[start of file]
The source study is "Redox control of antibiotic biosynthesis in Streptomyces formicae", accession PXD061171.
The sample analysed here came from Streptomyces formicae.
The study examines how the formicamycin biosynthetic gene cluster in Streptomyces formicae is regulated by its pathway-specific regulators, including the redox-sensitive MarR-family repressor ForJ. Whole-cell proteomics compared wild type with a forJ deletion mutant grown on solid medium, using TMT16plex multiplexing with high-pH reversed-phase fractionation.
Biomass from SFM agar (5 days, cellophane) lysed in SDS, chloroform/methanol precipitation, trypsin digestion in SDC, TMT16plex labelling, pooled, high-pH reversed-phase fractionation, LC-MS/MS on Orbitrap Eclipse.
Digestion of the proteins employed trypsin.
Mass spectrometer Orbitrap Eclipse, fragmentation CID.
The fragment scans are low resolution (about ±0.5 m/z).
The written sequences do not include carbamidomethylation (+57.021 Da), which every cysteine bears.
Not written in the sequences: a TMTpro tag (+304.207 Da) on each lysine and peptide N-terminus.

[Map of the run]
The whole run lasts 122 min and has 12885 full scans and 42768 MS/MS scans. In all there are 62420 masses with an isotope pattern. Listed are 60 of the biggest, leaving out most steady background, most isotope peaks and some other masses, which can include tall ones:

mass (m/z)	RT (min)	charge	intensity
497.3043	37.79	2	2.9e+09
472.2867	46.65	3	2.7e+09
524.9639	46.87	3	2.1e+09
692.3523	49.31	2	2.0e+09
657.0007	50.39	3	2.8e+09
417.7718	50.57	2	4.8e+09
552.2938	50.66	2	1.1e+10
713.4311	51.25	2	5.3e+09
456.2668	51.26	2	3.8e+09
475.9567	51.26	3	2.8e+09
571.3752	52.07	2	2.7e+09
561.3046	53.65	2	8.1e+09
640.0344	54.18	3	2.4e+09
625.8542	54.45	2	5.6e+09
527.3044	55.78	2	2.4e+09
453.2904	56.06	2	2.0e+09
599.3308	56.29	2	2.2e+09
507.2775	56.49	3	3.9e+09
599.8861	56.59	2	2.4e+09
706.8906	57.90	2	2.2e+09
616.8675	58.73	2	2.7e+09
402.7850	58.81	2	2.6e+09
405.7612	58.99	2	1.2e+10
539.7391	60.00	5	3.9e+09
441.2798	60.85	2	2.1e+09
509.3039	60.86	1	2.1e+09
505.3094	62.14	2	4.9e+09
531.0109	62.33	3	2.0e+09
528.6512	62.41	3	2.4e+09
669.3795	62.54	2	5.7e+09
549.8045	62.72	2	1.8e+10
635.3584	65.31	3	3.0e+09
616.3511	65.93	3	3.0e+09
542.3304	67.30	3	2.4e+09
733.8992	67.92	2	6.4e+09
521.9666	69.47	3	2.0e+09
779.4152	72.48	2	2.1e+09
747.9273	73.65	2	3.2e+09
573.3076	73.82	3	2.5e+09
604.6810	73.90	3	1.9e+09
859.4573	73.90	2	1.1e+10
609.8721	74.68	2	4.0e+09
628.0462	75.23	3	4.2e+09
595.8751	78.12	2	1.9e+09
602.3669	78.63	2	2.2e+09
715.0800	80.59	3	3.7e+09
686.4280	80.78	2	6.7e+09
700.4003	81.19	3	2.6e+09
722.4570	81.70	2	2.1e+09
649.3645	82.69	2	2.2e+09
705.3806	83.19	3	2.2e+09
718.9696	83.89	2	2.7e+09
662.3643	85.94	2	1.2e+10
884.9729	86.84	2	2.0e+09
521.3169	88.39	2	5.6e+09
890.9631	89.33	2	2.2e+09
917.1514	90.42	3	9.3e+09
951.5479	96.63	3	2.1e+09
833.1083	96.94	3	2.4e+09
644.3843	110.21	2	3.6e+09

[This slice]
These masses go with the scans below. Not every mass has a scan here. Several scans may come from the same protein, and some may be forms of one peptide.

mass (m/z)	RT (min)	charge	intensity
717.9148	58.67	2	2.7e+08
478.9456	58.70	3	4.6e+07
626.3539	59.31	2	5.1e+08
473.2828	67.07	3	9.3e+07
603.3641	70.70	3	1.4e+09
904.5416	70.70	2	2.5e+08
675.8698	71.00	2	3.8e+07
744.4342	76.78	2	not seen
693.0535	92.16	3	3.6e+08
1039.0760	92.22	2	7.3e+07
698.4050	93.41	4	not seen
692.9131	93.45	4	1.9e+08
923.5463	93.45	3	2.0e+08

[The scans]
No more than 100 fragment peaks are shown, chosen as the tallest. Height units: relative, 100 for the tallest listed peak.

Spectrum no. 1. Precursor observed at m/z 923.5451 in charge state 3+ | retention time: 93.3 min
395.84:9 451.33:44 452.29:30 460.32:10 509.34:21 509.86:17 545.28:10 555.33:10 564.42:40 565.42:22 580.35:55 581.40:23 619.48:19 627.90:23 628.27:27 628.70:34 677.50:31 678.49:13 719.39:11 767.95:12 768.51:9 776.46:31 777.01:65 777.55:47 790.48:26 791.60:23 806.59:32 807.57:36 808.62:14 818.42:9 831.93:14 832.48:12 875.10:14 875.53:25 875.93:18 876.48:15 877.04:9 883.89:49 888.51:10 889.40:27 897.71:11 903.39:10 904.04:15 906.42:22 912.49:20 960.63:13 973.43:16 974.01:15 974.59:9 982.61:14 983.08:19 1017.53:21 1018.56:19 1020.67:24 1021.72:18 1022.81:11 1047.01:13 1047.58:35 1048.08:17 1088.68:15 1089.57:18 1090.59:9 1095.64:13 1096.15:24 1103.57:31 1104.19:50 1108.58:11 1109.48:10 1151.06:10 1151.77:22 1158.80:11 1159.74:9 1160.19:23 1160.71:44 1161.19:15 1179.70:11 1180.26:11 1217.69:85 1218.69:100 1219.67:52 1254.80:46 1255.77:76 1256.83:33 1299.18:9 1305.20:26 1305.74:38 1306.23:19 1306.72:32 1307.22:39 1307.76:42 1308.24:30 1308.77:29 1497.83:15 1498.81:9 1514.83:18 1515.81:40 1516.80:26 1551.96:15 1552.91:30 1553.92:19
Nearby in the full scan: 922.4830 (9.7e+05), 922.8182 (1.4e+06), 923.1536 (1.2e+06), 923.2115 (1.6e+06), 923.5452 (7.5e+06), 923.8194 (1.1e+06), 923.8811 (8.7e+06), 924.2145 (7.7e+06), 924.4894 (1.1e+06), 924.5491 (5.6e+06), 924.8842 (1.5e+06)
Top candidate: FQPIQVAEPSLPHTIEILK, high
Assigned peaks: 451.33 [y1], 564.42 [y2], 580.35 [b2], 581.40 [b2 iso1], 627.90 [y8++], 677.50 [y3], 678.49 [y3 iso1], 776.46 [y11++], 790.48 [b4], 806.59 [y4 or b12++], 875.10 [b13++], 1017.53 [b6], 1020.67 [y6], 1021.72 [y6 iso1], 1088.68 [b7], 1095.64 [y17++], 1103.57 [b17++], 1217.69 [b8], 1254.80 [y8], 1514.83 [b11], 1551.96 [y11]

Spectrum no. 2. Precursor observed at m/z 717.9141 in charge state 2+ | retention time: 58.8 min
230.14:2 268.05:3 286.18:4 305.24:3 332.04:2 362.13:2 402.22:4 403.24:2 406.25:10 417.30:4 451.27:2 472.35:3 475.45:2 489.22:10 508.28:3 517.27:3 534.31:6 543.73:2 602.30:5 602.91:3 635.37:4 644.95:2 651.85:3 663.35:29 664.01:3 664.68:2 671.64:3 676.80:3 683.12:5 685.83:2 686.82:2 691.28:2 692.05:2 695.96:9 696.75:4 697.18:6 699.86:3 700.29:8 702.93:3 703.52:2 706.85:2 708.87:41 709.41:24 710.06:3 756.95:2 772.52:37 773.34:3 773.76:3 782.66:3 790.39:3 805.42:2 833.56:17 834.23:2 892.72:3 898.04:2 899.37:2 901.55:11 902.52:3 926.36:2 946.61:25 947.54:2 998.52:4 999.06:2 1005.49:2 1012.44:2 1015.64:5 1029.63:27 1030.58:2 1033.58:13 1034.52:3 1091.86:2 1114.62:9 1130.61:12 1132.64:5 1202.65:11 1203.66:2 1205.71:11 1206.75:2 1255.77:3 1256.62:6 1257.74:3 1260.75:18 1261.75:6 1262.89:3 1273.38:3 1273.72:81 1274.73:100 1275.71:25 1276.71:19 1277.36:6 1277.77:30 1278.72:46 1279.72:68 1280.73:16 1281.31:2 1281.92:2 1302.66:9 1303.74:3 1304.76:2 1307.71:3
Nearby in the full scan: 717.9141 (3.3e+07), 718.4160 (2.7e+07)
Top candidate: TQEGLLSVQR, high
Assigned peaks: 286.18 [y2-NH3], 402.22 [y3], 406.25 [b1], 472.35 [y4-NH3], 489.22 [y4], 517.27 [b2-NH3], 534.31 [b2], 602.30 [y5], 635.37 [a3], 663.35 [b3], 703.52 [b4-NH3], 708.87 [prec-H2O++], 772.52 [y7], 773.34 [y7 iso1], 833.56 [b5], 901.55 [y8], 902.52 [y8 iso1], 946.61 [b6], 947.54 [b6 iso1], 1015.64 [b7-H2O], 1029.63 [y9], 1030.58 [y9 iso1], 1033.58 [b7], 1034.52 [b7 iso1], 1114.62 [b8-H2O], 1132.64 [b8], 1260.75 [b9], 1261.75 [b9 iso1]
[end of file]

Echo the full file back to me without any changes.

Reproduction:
The source study is "Redox control of antibiotic biosynthesis in Streptomyces formicae", accession PXD061171.
The sample analysed here came from Streptomyces formicae.
The study examines how the formicamycin biosynthetic gene cluster in Streptomyces formicae is regulated by its pathway-specific regulators, including the redox-sensitive MarR-family repressor ForJ. Whole-cell proteomics compared wild type with a forJ deletion mutant grown on solid medium, using TMT16plex multiplexing with high-pH reversed-phase fractionation.
Biomass from SFM agar (5 days, cellophane) lysed in SDS, chloroform/methanol precipitation, trypsin digestion in SDC, TMT16plex labelling, pooled, high-pH reversed-phase fractionation, LC-MS/MS on Orbitrap Eclipse.
Digestion of the proteins employed trypsin.
Mass spectrometer Orbitrap Eclipse, fragmentation CID.
The fragment scans are low resolution (about ±0.5 m/z).
The written sequences do not include carbamidomethylation (+57.021 Da), which every cysteine bears.
Not written in the sequences: a TMTpro tag (+304.207 Da) on each lysine and peptide N-terminus.

[Map of the run]
The whole run lasts 122 min and has 12885 full scans and 42768 MS/MS scans. In all there are 62420 masses with an isotope pattern. Listed are 60 of the biggest, leaving out most steady background, most isotope peaks and some other masses, which can include tall ones:

mass (m/z)	RT (min)	charge	intensity
497.3043	37.79	2	2.9e+09
472.2867	46.65	3	2.7e+09
524.9639	46.87	3	2.1e+09
692.3523	49.31	2	2.0e+09
657.0007	50.39	3	2.8e+09
417.7718	50.57	2	4.8e+09
552.2938	50.66	2	1.1e+10
713.4311	51.25	2	5.3e+09
456.2668	51.26	2	3.8e+09
475.9567	51.26	3	2.8e+09
571.3752	52.07	2	2.7e+09
561.3046	53.65	2	8.1e+09
640.0344	54.18	3	2.4e+09
625.8542	54.45	2	5.6e+09
527.3044	55.78	2	2.4e+09
453.2904	56.06	2	2.0e+09
599.3308	56.29	2	2.2e+09
507.2775	56.49	3	3.9e+09
599.8861	56.59	2	2.4e+09
706.8906	57.90	2	2.2e+09
616.8675	58.73	2	2.7e+09
402.7850	58.81	2	2.6e+09
405.7612	58.99	2	1.2e+10
539.7391	60.00	5	3.9e+09
441.2798	60.85	2	2.1e+09
509.3039	60.86	1	2.1e+09
505.3094	62.14	2	4.9e+09
531.0109	62.33	3	2.0e+09
528.6512	62.41	3	2.4e+09
669.3795	62.54	2	5.7e+09
549.8045	62.72	2	1.8e+10
635.3584	65.31	3	3.0e+09
616.3511	65.93	3	3.0e+09
542.3304	67.30	3	2.4e+09
733.8992	67.92	2	6.4e+09
521.9666	69.47	3	2.0e+09
779.4152	72.48	2	2.1e+09
747.9273	73.65	2	3.2e+09
573.3076	73.82	3	2.5e+09
604.6810	73.90	3	1.9e+09
859.4573	73.90	2	1.1e+10
609.8721	74.68	2	4.0e+09
628.0462	75.23	3	4.2e+09
595.8751	78.12	2	1.9e+09
602.3669	78.63	2	2.2e+09
715.0800	80.59	3	3.7e+09
686.4280	80.78	2	6.7e+09
700.4003	81.19	3	2.6e+09
722.4570	81.70	2	2.1e+09
649.3645	82.69	2	2.2e+09
705.3806	83.19	3	2.2e+09
718.9696	83.89	2	2.7e+09
662.3643	85.94	2	1.2e+10
884.9729	86.84	2	2.0e+09
521.3169	88.39	2	5.6e+09
890.9631	89.33	2	2.2e+09
917.1514	90.42	3	9.3e+09
951.5479	96.63	3	2.1e+09
833.1083	96.94	3	2.4e+09
644.3843	110.21	2	3.6e+09

[This slice]
These masses go with the scans below. Not every mass has a scan here. Several scans may come from the same protein, and some may be forms of one peptide.

mass (m/z)	RT (min)	charge	intensity
717.9148	58.67	2	2.7e+08
478.9456	58.70	3	4.6e+07
626.3539	59.31	2	5.1e+08
473.2828	67.07	3	9.3e+07
603.3641	70.70	3	1.4e+09
904.5416	70.70	2	2.5e+08
675.8698	71.00	2	3.8e+07
744.4342	76.78	2	not seen
693.0535	92.16	3	3.6e+08
1039.0760	92.22	2	7.3e+07
698.4050	93.41	4	not seen
692.9131	93.45	4	1.9e+08
923.5463	93.45	3	2.0e+08

[The scans]
No more than 100 fragment peaks are shown, chosen as the tallest. Height units: relative, 100 for the tallest listed peak.

Spectrum no. 1. Precursor observed at m/z 923.5451 in charge state 3+ | retention time: 93.3 min
395.84:9 451.33:44 452.29:30 460.32:10 509.34:21 509.86:17 545.28:10 555.33:10 564.42:40 565.42:22 580.35:55 581.40:23 619.48:19 627.90:23 628.27:27 628.70:34 677.50:31 678.49:13 719.39:11 767.95:12 768.51:9 776.46:31 777.01:65 777.55:47 790.48:26 791.60:23 806.59:32 807.57:36 808.62:14 818.42:9 831.93:14 832.48:12 875.10:14 875.53:25 875.93:18 876.48:15 877.04:9 883.89:49 888.51:10 889.40:27 897.71:11 903.39:10 904.04:15 906.42:22 912.49:20 960.63:13 973.43:16 974.01:15 974.59:9 982.61:14 983.08:19 1017.53:21 1018.56:19 1020.67:24 1021.72:18 1022.81:11 1047.01:13 1047.58:35 1048.08:17 1088.68:15 1089.57:18 1090.59:9 1095.64:13 1096.15:24 1103.57:31 1104.19:50 1108.58:11 1109.48:10 1151.06:10 1151.77:22 1158.80:11 1159.74:9 1160.19:23 1160.71:44 1161.19:15 1179.70:11 1180.26:11 1217.69:85 1218.69:100 1219.67:52 1254.80:46 1255.77:76 1256.83:33 1299.18:9 1305.20:26 1305.74:38 1306.23:19 1306.72:32 1307.22:39 1307.76:42 1308.24:30 1308.77:29 1497.83:15 1498.81:9 1514.83:18 1515.81:40 1516.80:26 1551.96:15 1552.91:30 1553.92:19
Nearby in the full scan: 922.4830 (9.7e+05), 922.8182 (1.4e+06), 923.1536 (1.2e+06), 923.2115 (1.6e+06), 923.5452 (7.5e+06), 923.8194 (1.1e+06), 923.8811 (8.7e+06), 924.2145 (7.7e+06), 924.4894 (1.1e+06), 924.5491 (5.6e+06), 924.8842 (1.5e+06)
Top candidate: FQPIQVAEPSLPHTIEILK, high
Assigned peaks: 451.33 [y1], 564.42 [y2], 580.35 [b2], 581.40 [b2 iso1], 627.90 [y8++], 677.50 [y3], 678.49 [y3 iso1], 776.46 [y11++], 790.48 [b4], 806.59 [y4 or b12++], 875.10 [b13++], 1017.53 [b6], 1020.67 [y6], 1021.72 [y6 iso1], 1088.68 [b7], 1095.64 [y17++], 1103.57 [b17++], 1217.69 [b8], 1254.80 [y8], 1514.83 [b11], 1551.96 [y11]

Spectrum no. 2. Precursor observed at m/z 717.9141 in charge state 2+ | retention time: 58.8 min
230.14:2 268.05:3 286.18:4 305.24:3 332.04:2 362.13:2 402.22:4 403.24:2 406.25:10 417.30:4 451.27:2 472.35:3 475.45:2 489.22:10 508.28:3 517.27:3 534.31:6 543.73:2 602.30:5 602.91:3 635.37:4 644.95:2 651.85:3 663.35:29 664.01:3 664.68:2 671.64:3 676.80:3 683.12:5 685.83:2 686.82:2 691.28:2 692.05:2 695.96:9 696.75:4 697.18:6 699.86:3 700.29:8 702.93:3 703.52:2 706.85:2 708.87:41 709.41:24 710.06:3 756.95:2 772.52:37 773.34:3 773.76:3 782.66:3 790.39:3 805.42:2 833.56:17 834.23:2 892.72:3 898.04:2 899.37:2 901.55:11 902.52:3 926.36:2 946.61:25 947.54:2 998.52:4 999.06:2 1005.49:2 1012.44:2 1015.64:5 1029.63:27 1030.58:2 1033.58:13 1034.52:3 1091.86:2 1114.62:9 1130.61:12 1132.64:5 1202.65:11 1203.66:2 1205.71:11 1206.75:2 1255.77:3 1256.62:6 1257.74:3 1260.75:18 1261.75:6 1262.89:3 1273.38:3 1273.72:81 1274.73:100 1275.71:25 1276.71:19 1277.36:6 1277.77:30 1278.72:46 1279.72:68 1280.73:16 1281.31:2 1281.92:2 1302.66:9 1303.74:3 1304.76:2 1307.71:3
Nearby in the full scan: 717.9141 (3.3e+07), 718.4160 (2.7e+07)
Top candidate: TQEGLLSVQR, high
Assigned peaks: 286.18 [y2-NH3], 402.22 [y3], 406.25 [b1], 472.35 [y4-NH3], 489.22 [y4], 517.27 [b2-NH3], 534.31 [b2], 602.30 [y5], 635.37 [a3], 663.35 [b3], 703.52 [b4-NH3], 708.87 [prec-H2O++], 772.52 [y7], 773.34 [y7 iso1], 833.56 [b5], 901.55 [y8], 902.52 [y8 iso1], 946.61 [b6], 947.54 [b6 iso1], 1015.64 [b7-H2O], 1029.63 [y9], 1030.58 [y9 iso1], 1033.58 [b7], 1034.52 [b7 iso1], 1114.62 [b8-H2O], 1132.64 [b8], 1260.75 [b9], 1261.75 [b9 iso1]